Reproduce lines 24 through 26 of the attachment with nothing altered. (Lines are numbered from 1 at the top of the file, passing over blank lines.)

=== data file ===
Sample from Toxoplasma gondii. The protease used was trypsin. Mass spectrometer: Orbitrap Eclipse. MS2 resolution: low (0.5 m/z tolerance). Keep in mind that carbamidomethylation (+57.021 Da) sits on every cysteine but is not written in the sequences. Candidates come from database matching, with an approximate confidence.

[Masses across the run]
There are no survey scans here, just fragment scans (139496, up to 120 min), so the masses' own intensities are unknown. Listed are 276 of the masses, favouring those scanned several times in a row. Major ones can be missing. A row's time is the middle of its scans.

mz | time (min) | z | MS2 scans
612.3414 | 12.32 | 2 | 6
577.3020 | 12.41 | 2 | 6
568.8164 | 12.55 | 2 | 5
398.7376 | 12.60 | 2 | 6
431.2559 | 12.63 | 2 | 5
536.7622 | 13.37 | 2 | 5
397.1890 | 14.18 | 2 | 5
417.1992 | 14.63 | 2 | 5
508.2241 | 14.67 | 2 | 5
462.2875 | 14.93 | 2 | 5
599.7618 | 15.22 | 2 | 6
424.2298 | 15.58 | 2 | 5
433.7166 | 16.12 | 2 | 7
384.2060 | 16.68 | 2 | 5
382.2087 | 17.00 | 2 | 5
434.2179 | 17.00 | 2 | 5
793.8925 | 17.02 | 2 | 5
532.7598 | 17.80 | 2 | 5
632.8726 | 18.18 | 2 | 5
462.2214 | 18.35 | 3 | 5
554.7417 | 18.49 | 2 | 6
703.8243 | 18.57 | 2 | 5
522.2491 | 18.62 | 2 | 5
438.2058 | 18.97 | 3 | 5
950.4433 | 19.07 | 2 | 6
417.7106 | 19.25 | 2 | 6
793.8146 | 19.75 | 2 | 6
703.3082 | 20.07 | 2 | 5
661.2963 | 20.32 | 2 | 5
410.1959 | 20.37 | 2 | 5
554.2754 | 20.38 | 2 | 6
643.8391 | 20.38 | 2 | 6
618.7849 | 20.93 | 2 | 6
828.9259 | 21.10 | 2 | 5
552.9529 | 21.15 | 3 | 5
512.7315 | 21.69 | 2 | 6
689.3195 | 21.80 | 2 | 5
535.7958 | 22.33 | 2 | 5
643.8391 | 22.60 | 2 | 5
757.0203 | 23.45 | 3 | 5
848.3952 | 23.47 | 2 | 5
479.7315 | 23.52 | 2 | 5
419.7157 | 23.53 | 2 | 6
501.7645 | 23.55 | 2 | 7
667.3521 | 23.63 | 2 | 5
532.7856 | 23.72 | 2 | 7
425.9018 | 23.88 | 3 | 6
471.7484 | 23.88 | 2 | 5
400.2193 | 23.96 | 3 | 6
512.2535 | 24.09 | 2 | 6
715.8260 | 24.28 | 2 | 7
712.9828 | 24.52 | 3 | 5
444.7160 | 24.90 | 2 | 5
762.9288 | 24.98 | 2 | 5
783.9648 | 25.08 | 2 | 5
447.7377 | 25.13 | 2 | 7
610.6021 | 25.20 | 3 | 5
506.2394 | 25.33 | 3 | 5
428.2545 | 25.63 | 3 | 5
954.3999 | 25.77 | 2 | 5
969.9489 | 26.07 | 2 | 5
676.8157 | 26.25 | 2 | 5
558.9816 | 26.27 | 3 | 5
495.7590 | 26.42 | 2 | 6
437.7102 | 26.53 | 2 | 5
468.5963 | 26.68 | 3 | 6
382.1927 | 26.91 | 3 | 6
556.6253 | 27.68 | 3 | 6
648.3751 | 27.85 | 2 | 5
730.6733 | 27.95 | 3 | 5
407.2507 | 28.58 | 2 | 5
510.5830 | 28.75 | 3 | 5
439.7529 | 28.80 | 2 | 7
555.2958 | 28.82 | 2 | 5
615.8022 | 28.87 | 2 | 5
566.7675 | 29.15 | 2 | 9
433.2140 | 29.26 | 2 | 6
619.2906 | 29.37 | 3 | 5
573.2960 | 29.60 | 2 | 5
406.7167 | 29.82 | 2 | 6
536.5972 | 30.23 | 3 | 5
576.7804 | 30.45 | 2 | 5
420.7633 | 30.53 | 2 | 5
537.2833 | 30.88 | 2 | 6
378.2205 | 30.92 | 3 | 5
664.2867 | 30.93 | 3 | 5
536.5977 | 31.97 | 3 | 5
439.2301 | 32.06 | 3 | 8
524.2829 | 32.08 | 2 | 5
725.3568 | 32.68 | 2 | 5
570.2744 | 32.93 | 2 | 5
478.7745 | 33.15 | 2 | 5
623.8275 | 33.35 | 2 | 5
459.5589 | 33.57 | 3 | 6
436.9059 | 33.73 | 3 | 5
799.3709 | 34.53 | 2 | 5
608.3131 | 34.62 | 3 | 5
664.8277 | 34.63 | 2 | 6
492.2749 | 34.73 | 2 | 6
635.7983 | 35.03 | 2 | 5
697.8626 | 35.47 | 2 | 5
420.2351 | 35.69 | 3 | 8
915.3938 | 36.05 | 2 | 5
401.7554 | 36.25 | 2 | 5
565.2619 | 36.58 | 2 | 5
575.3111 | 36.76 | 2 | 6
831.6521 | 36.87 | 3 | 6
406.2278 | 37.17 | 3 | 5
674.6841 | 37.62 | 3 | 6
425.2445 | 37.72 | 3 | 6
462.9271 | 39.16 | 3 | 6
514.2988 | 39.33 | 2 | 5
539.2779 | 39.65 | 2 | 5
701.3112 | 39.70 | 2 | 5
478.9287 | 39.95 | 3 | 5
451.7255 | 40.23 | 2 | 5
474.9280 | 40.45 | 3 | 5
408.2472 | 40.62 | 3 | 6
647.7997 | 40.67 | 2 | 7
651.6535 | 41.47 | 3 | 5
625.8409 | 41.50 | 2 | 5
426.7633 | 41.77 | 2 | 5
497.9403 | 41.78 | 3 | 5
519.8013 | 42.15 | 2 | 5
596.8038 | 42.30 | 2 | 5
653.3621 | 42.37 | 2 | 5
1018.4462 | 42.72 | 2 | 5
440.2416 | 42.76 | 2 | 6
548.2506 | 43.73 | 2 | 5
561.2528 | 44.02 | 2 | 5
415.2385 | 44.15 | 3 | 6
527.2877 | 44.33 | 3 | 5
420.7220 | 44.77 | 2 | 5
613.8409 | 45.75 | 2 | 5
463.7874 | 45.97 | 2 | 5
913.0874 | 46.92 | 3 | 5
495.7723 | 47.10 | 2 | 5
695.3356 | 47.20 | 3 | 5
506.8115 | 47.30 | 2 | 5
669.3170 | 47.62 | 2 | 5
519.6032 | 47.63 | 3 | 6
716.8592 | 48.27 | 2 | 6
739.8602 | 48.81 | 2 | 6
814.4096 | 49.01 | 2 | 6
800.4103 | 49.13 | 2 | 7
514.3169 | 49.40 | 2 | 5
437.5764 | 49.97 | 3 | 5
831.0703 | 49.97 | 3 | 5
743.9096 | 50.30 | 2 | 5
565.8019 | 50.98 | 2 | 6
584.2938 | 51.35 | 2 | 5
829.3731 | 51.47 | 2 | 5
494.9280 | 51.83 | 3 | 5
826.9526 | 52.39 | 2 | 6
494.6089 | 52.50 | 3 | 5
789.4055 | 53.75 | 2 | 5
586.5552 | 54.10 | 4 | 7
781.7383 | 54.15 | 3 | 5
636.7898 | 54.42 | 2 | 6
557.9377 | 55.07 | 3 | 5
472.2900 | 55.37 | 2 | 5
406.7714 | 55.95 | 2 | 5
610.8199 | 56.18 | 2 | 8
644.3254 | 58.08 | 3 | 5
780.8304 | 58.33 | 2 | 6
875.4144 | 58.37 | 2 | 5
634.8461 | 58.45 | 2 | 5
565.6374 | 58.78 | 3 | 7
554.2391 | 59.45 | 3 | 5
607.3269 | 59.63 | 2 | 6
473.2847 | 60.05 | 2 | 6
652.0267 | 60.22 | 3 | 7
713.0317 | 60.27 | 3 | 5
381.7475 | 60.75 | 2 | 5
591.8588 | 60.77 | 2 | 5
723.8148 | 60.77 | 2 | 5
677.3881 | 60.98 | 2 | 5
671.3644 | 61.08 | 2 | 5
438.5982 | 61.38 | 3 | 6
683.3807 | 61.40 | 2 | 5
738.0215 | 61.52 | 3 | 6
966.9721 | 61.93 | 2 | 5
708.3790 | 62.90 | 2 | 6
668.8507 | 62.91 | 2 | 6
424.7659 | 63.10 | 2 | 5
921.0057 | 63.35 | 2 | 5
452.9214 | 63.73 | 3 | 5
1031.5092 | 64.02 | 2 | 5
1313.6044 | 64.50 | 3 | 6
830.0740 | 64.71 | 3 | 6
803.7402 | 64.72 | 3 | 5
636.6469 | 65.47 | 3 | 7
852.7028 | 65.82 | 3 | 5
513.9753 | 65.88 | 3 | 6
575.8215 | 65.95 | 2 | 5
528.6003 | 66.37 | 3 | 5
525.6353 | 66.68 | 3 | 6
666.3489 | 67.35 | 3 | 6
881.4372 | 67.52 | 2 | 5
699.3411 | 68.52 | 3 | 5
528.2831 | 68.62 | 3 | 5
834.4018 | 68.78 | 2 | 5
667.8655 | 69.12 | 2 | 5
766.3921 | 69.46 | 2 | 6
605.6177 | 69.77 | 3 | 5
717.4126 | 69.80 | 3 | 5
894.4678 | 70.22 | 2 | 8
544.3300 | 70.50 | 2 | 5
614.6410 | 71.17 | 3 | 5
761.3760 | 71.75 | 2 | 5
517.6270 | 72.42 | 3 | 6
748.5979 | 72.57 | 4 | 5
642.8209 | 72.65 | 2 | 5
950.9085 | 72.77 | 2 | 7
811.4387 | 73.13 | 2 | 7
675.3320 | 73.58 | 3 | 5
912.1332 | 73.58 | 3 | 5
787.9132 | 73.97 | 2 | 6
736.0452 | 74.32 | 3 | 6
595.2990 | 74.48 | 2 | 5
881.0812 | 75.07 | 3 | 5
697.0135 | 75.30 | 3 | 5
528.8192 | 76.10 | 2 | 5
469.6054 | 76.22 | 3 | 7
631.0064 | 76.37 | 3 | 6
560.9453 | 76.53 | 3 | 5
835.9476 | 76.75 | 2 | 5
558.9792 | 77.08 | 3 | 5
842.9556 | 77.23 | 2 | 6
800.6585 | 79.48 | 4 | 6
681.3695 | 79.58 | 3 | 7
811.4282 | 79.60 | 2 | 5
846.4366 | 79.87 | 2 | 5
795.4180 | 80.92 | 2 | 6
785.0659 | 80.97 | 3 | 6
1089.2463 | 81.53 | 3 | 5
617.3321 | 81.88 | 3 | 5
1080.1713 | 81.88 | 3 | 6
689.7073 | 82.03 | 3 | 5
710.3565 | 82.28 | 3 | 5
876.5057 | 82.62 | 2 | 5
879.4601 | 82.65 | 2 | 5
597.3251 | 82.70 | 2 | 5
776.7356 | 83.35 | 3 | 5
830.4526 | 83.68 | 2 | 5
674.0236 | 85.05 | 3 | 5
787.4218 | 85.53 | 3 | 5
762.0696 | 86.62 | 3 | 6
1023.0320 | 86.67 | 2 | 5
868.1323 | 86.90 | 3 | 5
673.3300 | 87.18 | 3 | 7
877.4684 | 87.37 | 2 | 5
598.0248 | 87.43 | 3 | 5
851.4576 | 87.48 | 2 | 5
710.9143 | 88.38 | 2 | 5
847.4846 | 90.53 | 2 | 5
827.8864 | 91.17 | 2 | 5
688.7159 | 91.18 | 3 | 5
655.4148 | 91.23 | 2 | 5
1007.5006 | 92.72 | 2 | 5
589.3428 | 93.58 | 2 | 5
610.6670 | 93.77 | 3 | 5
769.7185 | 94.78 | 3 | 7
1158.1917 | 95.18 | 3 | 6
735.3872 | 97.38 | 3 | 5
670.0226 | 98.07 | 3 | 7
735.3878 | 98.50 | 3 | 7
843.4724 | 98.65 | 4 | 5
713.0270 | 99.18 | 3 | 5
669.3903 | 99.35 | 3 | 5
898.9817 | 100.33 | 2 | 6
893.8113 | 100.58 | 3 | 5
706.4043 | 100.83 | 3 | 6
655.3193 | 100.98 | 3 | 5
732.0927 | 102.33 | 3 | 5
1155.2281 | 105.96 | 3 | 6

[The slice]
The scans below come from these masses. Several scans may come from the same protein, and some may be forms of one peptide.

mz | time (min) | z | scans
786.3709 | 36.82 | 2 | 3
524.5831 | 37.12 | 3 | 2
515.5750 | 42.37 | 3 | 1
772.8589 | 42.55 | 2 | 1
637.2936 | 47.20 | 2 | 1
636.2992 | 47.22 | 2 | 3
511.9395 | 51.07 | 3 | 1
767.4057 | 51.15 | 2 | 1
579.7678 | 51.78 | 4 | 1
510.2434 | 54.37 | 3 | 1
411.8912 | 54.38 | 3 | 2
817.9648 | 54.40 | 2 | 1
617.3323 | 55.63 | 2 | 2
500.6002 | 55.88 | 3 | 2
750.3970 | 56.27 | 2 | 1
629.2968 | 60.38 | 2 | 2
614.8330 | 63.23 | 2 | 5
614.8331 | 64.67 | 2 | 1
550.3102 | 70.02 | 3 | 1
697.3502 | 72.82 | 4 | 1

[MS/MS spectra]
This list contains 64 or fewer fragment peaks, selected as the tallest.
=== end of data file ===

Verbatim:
462.2214 | 18.35 | 3 | 5
554.7417 | 18.49 | 2 | 6
703.8243 | 18.57 | 2 | 5